25. Anderson, James E, 1979. "A Theoretical Foundation for the Gravity Equation," American Economic Review, American Economic Association, vol. 69(1), pages 106-16, March.
  26. Peter Egger, . "A Note on the Proper Econometric Specification of the Gravity Equation," WIFO Working Papers 108, WIFO.
  27. Peter Egger & Michael Pfaffermayr, 2003. "The proper panel econometric specification of the gravity equation: A three-way model with bilateral interaction effects," Empirical Economics, Springer, vol. 28(3), pages 571-580, July.
  28. Jeffrey A. Frankel and Shang-Jin Wei., 1993. "Emerging Currency Blocs," Center for International and Development Economics Research (CIDER) Working Papers C93-026, University of California at Berkeley.
  29. Carrere, Celine, 2006. "Revisiting the effects of regional trade agreements on trade flows with proper specification of the gravity model," European Economic Review, Elsevier, vol. 50(2), pages 223-247, February.
  30. Melitz, Marc J, 2002. "The Impact of Trade on Intra-Industry Reallocations and Aggregate Industry Productivity," CEPR Discussion Papers 3381, C.E.P.R. Discussion Papers.
  31. Andrew K. Rose, 2000. "One money, one market: the effect of common currencies on trade," Economic Policy, CEPR;CES;MSH, vol. 15(30), pages 7-46, 04.
  32. J. A. Hausman & W. E. Taylor, 1980. "Panel Data and Unobservable Individual Effects," Working papers 255, Massachusetts Institute of Technology (MIT), Department of Economics.
  33. Jonathan Eaton & Samuel Kortum, 2002. "Technology, Geography, and Trade," Econometrica, Econometric Society, vol. 70(5), pages 1741-1779, September.
  34. Andrew Rose, 2005. "Which International Institutions Promote International Trade?," Review of International Economics, Wiley Blackwell, vol. 13(4), pages 682-698, 09.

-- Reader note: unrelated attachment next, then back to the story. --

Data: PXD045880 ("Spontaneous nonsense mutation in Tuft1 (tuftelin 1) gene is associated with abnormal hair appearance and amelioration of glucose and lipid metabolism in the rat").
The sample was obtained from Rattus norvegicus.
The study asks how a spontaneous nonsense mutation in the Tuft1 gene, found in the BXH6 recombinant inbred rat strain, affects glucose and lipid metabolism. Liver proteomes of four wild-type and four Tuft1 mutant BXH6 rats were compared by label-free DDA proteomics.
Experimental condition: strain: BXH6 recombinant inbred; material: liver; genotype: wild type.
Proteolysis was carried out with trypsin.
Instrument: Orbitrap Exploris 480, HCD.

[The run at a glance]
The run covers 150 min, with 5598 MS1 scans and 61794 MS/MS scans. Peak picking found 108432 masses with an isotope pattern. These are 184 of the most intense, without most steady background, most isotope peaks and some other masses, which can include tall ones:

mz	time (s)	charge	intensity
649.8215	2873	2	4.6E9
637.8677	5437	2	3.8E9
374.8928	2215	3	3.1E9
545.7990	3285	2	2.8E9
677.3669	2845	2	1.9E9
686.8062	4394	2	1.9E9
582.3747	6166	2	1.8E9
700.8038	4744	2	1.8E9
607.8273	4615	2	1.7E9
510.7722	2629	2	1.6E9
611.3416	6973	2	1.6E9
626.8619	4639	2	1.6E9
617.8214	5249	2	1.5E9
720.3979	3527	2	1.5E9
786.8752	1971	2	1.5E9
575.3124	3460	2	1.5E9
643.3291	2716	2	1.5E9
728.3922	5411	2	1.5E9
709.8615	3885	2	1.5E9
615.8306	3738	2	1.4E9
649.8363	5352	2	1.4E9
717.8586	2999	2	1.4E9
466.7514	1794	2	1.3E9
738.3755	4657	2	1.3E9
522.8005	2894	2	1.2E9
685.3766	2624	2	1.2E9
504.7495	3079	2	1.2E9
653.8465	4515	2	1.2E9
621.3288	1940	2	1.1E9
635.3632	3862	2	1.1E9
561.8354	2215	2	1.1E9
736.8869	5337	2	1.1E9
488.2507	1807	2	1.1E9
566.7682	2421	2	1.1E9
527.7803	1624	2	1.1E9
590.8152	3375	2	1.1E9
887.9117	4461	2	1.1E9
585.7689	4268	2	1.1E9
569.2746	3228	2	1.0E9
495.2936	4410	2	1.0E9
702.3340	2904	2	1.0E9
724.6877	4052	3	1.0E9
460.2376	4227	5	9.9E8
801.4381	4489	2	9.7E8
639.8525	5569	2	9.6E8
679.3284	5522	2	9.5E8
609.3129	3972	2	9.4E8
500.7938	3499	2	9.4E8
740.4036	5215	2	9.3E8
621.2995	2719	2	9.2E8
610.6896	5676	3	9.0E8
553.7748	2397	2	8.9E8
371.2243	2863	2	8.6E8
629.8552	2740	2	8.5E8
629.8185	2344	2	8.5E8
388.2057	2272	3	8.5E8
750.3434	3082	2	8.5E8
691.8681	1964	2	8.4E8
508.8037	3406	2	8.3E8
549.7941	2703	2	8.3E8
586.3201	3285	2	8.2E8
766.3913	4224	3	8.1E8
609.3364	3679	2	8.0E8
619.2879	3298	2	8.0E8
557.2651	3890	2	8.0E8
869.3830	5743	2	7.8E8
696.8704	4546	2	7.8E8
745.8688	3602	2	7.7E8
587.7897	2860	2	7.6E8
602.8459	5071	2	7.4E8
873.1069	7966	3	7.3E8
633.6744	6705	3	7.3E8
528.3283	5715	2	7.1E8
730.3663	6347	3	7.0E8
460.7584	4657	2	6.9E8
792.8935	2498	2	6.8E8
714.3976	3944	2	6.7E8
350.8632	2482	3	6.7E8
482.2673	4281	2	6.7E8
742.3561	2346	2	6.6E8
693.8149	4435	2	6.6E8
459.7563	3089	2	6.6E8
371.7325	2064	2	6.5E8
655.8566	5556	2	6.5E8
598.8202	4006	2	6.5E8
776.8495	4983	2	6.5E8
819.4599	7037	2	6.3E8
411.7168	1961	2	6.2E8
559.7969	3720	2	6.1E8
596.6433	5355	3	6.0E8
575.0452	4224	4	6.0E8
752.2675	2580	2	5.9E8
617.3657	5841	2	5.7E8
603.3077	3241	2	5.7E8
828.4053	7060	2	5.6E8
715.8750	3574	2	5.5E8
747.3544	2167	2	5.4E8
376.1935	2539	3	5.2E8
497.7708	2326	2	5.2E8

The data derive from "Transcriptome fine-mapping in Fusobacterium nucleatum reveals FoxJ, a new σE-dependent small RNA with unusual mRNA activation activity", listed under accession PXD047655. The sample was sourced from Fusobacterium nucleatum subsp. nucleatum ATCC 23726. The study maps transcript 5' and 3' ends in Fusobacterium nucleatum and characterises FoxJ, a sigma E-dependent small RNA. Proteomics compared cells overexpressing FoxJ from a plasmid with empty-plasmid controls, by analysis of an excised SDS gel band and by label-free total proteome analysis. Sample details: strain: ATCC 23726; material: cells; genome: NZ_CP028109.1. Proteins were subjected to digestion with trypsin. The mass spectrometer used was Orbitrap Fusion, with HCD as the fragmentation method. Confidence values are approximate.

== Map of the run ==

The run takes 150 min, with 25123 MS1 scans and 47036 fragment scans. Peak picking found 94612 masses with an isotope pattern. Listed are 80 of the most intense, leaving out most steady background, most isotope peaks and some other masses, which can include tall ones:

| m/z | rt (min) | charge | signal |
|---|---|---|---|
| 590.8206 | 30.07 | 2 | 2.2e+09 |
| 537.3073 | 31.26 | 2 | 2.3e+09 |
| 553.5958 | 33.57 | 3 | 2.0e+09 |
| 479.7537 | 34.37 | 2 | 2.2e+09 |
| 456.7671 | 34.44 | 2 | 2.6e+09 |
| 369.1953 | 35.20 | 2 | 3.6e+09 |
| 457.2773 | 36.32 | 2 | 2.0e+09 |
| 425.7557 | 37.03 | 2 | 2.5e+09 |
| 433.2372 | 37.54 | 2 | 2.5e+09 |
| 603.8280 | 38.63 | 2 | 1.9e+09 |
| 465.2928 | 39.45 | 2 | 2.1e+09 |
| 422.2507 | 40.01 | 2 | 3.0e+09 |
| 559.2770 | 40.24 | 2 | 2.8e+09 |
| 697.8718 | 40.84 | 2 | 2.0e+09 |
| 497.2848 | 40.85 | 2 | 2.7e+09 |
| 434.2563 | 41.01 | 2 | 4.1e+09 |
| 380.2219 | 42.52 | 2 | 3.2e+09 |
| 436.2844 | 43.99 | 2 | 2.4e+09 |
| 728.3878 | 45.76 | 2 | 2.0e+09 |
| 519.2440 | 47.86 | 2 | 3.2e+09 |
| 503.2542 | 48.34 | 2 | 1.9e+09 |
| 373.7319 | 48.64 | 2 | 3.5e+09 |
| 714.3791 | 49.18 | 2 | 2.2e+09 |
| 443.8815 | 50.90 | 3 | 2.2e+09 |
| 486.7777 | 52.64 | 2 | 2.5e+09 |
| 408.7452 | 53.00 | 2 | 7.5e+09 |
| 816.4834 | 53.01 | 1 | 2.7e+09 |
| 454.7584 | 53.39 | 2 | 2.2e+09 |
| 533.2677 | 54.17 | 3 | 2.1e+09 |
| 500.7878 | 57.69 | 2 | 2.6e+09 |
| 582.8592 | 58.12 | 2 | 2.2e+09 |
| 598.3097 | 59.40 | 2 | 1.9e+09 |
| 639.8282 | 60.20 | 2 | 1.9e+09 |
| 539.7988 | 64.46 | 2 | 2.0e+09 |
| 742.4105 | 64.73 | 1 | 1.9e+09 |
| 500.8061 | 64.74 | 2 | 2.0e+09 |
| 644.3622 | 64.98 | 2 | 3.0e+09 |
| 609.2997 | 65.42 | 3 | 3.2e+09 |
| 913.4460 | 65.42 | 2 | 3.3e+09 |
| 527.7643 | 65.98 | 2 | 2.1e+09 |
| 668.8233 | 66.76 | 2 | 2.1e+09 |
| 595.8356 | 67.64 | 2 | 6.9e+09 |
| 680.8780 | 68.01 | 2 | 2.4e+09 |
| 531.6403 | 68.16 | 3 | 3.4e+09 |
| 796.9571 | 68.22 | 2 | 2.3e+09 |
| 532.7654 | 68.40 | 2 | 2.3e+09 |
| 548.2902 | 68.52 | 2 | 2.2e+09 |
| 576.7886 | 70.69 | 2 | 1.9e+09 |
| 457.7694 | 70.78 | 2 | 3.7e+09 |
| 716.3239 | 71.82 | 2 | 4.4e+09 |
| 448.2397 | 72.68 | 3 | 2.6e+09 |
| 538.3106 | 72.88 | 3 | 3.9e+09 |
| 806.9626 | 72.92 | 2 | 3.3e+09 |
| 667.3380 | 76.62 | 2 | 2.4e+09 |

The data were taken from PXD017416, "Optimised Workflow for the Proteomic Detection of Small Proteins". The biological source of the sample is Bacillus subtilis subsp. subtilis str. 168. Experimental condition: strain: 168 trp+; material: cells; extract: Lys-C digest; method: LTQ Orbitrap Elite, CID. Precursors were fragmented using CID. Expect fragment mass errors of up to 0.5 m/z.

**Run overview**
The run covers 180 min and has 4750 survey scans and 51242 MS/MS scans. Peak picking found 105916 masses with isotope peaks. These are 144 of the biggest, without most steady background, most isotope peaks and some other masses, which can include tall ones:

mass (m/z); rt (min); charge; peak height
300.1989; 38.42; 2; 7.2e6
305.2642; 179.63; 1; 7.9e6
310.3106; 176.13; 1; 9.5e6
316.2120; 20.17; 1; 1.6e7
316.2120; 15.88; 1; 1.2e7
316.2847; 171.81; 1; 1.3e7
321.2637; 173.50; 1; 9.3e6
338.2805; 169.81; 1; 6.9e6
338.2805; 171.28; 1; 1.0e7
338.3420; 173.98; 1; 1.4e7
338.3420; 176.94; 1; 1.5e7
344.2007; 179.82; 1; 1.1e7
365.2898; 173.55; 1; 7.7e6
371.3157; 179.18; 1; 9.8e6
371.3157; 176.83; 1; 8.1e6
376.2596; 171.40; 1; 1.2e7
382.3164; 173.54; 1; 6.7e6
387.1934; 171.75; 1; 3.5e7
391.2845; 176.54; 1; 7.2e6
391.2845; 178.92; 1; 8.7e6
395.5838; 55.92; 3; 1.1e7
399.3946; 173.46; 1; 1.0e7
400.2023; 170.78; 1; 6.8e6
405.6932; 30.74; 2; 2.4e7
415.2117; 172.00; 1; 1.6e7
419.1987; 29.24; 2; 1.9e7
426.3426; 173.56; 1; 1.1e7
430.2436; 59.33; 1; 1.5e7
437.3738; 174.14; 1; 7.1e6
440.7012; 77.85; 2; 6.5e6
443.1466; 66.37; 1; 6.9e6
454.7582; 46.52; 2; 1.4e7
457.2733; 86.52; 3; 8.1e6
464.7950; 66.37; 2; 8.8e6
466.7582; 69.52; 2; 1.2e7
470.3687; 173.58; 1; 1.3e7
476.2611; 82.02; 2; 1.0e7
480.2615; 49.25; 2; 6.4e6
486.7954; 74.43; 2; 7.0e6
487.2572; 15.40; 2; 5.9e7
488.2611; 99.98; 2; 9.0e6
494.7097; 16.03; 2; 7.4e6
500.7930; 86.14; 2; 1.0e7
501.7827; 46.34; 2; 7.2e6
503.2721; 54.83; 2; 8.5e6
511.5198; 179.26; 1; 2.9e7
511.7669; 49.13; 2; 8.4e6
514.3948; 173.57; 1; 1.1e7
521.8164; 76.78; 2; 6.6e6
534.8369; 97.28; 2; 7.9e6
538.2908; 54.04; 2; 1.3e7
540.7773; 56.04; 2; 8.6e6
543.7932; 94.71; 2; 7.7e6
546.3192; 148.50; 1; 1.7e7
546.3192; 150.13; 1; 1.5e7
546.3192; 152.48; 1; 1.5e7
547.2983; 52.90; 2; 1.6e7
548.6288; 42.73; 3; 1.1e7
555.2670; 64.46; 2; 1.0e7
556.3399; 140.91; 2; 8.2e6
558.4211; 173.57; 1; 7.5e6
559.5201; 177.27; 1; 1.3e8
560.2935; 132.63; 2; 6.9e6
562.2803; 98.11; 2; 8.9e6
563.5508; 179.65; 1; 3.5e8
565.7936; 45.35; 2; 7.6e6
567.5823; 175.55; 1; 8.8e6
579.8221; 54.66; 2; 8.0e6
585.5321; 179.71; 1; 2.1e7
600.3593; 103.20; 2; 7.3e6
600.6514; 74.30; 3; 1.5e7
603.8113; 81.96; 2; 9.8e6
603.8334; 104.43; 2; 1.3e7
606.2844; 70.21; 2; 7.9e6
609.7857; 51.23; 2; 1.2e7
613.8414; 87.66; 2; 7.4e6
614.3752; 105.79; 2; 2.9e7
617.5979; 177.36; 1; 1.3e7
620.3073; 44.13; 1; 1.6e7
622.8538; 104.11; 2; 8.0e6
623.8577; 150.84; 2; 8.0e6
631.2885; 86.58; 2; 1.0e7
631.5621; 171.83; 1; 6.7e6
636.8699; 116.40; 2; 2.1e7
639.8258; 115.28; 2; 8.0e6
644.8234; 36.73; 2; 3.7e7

35. Bergstrand, Jeffrey H, 1985. "The Gravity Equation in International Trade: Some Microeconomic Foundations and Empirical Evidence," The Review of Economics and Statistics, MIT Press, vol. 67(3), pages 474-81, August.
Full references (including those not matched with items on IDEAS)

This item is not listed on Wikipedia, on a reading list or among the top items on IDEAS.

When requesting a correction, please mention this item's handle: RePEc:eee:inecon:v:83:y:2011:i:2:p:137-153. See general information about how to correct material in RePEc.

For technical questions regarding this item, or to correct its authors, title, abstract, bibliographic or download information, contact: (Zhang, Lei)

If you have authored this item and are not yet registered with RePEc, we encourage you to do it here. This allows to link your profile to this item. It also allows you to accept potential citations to this item that we are uncertain about.

If references are entirely missing, you can add them using this form.

If the full references list an item that is present in RePEc, but the system did not link to it, you can help with this form.

If you know of missing items citing this one, you can help us creating those links by adding the relevant references in the same way as above, for each refering item. If you are a registered author of this item, you may also want to check the "citations" tab in your profile, as there may be some citations waiting for confirmation.

Please note that corrections may take a couple of weeks to filter through the various RePEc services.

This information is provided to you by IDEAS at the Research Division of the Federal Reserve Bank of St. Louis using RePEc data.